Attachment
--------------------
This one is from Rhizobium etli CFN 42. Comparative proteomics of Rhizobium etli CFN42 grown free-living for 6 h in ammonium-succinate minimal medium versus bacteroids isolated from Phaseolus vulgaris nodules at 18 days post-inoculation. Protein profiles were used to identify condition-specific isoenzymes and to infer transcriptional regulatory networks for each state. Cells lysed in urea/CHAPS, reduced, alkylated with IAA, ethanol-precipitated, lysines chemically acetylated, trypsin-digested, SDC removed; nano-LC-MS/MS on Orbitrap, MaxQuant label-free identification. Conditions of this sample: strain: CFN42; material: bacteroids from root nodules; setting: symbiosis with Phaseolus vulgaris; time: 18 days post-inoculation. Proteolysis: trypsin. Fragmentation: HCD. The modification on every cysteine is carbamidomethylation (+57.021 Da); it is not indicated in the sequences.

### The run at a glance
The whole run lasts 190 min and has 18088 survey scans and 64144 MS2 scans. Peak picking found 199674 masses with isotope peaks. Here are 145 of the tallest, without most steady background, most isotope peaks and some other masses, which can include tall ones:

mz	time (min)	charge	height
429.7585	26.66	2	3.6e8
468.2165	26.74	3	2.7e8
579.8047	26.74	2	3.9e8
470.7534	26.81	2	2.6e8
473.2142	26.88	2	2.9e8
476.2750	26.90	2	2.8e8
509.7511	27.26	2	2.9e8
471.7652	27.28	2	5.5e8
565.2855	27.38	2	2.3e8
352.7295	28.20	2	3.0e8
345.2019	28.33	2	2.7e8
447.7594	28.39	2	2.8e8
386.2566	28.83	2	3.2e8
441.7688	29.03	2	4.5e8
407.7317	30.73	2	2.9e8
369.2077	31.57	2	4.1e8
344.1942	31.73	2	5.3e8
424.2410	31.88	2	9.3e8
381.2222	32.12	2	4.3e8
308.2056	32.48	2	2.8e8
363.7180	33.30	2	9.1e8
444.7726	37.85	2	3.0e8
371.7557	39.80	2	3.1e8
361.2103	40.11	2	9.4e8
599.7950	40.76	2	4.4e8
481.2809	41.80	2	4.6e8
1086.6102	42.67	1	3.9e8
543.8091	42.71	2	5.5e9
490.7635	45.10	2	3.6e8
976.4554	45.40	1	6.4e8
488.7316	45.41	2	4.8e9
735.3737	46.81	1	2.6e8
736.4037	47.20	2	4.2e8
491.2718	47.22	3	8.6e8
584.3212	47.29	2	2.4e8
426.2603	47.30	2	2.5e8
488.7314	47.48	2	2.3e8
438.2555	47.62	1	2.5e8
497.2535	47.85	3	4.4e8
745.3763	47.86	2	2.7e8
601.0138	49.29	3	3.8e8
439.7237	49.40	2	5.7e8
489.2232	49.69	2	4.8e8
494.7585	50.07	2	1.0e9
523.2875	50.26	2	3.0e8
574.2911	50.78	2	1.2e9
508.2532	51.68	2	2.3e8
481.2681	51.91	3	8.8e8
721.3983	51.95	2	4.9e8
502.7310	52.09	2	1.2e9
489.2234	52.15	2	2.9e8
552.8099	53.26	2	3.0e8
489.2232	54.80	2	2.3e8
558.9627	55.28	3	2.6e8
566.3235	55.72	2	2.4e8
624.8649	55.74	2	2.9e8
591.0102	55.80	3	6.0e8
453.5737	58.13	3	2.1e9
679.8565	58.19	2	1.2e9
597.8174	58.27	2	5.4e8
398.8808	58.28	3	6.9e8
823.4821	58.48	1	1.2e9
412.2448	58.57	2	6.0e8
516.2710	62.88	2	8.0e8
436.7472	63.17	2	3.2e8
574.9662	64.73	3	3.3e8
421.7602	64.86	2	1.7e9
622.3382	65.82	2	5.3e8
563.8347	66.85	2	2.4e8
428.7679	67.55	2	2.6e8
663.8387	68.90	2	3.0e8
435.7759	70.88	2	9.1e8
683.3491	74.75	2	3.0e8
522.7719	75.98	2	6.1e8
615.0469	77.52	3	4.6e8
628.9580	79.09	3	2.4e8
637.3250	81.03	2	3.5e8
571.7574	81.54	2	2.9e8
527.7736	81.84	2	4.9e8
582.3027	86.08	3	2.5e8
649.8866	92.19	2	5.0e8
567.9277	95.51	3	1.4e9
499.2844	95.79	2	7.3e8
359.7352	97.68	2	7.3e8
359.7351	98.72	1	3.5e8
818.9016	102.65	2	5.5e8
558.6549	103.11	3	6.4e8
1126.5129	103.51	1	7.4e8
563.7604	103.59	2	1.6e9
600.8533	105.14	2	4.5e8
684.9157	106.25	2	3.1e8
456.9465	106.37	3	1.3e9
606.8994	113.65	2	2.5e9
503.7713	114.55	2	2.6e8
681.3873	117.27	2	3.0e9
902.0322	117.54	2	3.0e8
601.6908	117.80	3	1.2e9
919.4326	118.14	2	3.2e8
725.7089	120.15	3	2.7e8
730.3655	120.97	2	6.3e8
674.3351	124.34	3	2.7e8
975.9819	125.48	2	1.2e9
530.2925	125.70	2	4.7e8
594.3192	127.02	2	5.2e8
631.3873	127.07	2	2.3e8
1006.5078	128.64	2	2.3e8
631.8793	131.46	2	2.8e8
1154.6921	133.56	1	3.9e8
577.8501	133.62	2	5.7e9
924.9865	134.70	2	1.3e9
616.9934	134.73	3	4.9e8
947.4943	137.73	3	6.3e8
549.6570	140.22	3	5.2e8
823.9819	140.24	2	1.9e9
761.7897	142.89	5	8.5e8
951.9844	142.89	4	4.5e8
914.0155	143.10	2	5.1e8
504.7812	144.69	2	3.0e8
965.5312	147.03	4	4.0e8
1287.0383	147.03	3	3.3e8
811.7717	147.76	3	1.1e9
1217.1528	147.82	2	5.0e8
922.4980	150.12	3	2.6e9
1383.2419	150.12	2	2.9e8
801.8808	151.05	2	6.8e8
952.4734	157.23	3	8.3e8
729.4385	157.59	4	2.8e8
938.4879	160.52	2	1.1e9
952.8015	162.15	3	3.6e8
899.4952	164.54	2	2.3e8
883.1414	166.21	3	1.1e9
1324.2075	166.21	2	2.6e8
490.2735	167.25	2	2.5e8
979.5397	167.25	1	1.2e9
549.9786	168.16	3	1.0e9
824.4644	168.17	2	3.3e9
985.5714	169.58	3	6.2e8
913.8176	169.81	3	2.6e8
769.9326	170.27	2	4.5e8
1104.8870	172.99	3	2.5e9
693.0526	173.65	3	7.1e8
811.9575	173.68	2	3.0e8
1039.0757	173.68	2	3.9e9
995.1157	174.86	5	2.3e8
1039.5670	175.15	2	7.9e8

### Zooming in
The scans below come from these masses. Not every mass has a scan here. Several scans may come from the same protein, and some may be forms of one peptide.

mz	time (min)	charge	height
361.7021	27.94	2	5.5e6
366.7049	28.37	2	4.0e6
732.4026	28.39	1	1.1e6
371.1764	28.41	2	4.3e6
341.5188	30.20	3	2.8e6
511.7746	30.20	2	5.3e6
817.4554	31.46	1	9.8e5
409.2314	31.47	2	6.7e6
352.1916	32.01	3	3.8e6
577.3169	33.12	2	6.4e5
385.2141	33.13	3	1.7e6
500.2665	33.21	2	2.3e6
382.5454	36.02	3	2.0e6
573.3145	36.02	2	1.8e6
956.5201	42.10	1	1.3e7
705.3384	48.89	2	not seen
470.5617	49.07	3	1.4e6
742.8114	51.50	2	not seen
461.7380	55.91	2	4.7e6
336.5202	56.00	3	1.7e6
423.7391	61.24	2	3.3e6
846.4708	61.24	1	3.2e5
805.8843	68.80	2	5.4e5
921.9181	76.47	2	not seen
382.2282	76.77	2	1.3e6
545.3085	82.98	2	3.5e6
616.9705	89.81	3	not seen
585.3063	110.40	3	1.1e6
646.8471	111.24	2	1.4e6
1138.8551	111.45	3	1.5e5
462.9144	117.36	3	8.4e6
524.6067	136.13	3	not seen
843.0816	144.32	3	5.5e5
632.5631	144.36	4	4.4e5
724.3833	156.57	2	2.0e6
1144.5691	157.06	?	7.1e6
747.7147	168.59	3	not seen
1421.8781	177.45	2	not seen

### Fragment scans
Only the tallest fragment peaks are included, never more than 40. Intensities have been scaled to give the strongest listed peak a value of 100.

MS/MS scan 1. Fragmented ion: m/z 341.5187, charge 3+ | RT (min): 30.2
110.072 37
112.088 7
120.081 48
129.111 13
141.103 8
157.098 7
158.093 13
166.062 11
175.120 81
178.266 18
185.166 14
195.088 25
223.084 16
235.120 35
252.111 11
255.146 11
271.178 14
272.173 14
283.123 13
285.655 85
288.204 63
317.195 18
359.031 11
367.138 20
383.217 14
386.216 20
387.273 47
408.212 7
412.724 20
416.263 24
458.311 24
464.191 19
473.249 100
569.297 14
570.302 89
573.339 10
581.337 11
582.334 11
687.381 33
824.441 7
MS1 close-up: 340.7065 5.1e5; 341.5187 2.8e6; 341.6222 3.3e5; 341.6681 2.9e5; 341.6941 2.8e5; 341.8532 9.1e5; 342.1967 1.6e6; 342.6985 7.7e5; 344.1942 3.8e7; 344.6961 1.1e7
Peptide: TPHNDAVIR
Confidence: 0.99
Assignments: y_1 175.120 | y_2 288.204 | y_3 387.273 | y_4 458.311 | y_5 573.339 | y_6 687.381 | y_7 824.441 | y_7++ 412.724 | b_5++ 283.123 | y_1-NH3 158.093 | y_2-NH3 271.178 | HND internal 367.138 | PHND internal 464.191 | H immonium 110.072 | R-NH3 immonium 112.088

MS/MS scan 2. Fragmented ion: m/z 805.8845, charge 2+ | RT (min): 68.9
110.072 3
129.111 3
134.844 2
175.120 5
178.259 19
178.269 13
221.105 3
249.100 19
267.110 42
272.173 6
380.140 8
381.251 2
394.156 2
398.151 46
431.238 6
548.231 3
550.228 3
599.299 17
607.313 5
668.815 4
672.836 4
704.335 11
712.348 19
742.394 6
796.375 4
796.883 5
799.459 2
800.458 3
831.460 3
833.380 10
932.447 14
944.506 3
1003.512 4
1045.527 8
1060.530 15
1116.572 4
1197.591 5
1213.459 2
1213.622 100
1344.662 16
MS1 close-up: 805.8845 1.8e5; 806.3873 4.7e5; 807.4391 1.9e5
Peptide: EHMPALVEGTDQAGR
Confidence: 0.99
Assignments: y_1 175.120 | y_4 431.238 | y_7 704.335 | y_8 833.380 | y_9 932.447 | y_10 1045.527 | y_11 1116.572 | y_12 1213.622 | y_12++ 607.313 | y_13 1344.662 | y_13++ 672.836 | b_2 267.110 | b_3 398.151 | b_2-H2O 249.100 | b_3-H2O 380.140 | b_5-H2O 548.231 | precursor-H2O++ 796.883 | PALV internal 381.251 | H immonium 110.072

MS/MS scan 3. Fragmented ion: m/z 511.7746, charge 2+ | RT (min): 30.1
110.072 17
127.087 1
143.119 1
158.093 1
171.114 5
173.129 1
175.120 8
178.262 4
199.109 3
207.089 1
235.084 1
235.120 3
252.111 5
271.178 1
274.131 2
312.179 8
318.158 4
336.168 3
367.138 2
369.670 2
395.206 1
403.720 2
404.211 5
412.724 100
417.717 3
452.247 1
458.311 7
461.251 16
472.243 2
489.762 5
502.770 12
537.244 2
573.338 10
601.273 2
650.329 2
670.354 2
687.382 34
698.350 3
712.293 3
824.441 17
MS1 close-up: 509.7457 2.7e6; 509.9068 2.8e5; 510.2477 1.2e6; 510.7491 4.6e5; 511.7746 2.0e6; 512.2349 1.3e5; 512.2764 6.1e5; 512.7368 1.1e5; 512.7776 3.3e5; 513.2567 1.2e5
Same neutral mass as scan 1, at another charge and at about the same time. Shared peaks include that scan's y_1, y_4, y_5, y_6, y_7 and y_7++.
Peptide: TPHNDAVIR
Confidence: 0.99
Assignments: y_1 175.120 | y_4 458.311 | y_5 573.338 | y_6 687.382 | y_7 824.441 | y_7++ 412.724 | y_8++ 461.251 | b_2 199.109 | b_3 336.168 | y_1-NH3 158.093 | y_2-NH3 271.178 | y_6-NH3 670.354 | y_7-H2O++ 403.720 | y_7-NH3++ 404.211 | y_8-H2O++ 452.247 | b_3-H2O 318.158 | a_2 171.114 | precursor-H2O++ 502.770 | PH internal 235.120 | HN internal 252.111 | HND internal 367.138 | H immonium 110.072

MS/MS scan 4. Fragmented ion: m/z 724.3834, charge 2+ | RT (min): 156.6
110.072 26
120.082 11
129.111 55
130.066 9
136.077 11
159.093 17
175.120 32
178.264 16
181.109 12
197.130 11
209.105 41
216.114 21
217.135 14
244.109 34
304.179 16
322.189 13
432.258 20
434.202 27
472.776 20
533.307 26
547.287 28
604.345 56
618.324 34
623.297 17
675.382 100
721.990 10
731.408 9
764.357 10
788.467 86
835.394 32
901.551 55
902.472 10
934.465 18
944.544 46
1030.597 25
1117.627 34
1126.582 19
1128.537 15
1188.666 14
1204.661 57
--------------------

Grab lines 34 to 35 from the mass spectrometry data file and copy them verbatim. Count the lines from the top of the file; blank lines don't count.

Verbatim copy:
976.4554	45.40	1	6.4e8
488.7316	45.41	2	4.8e9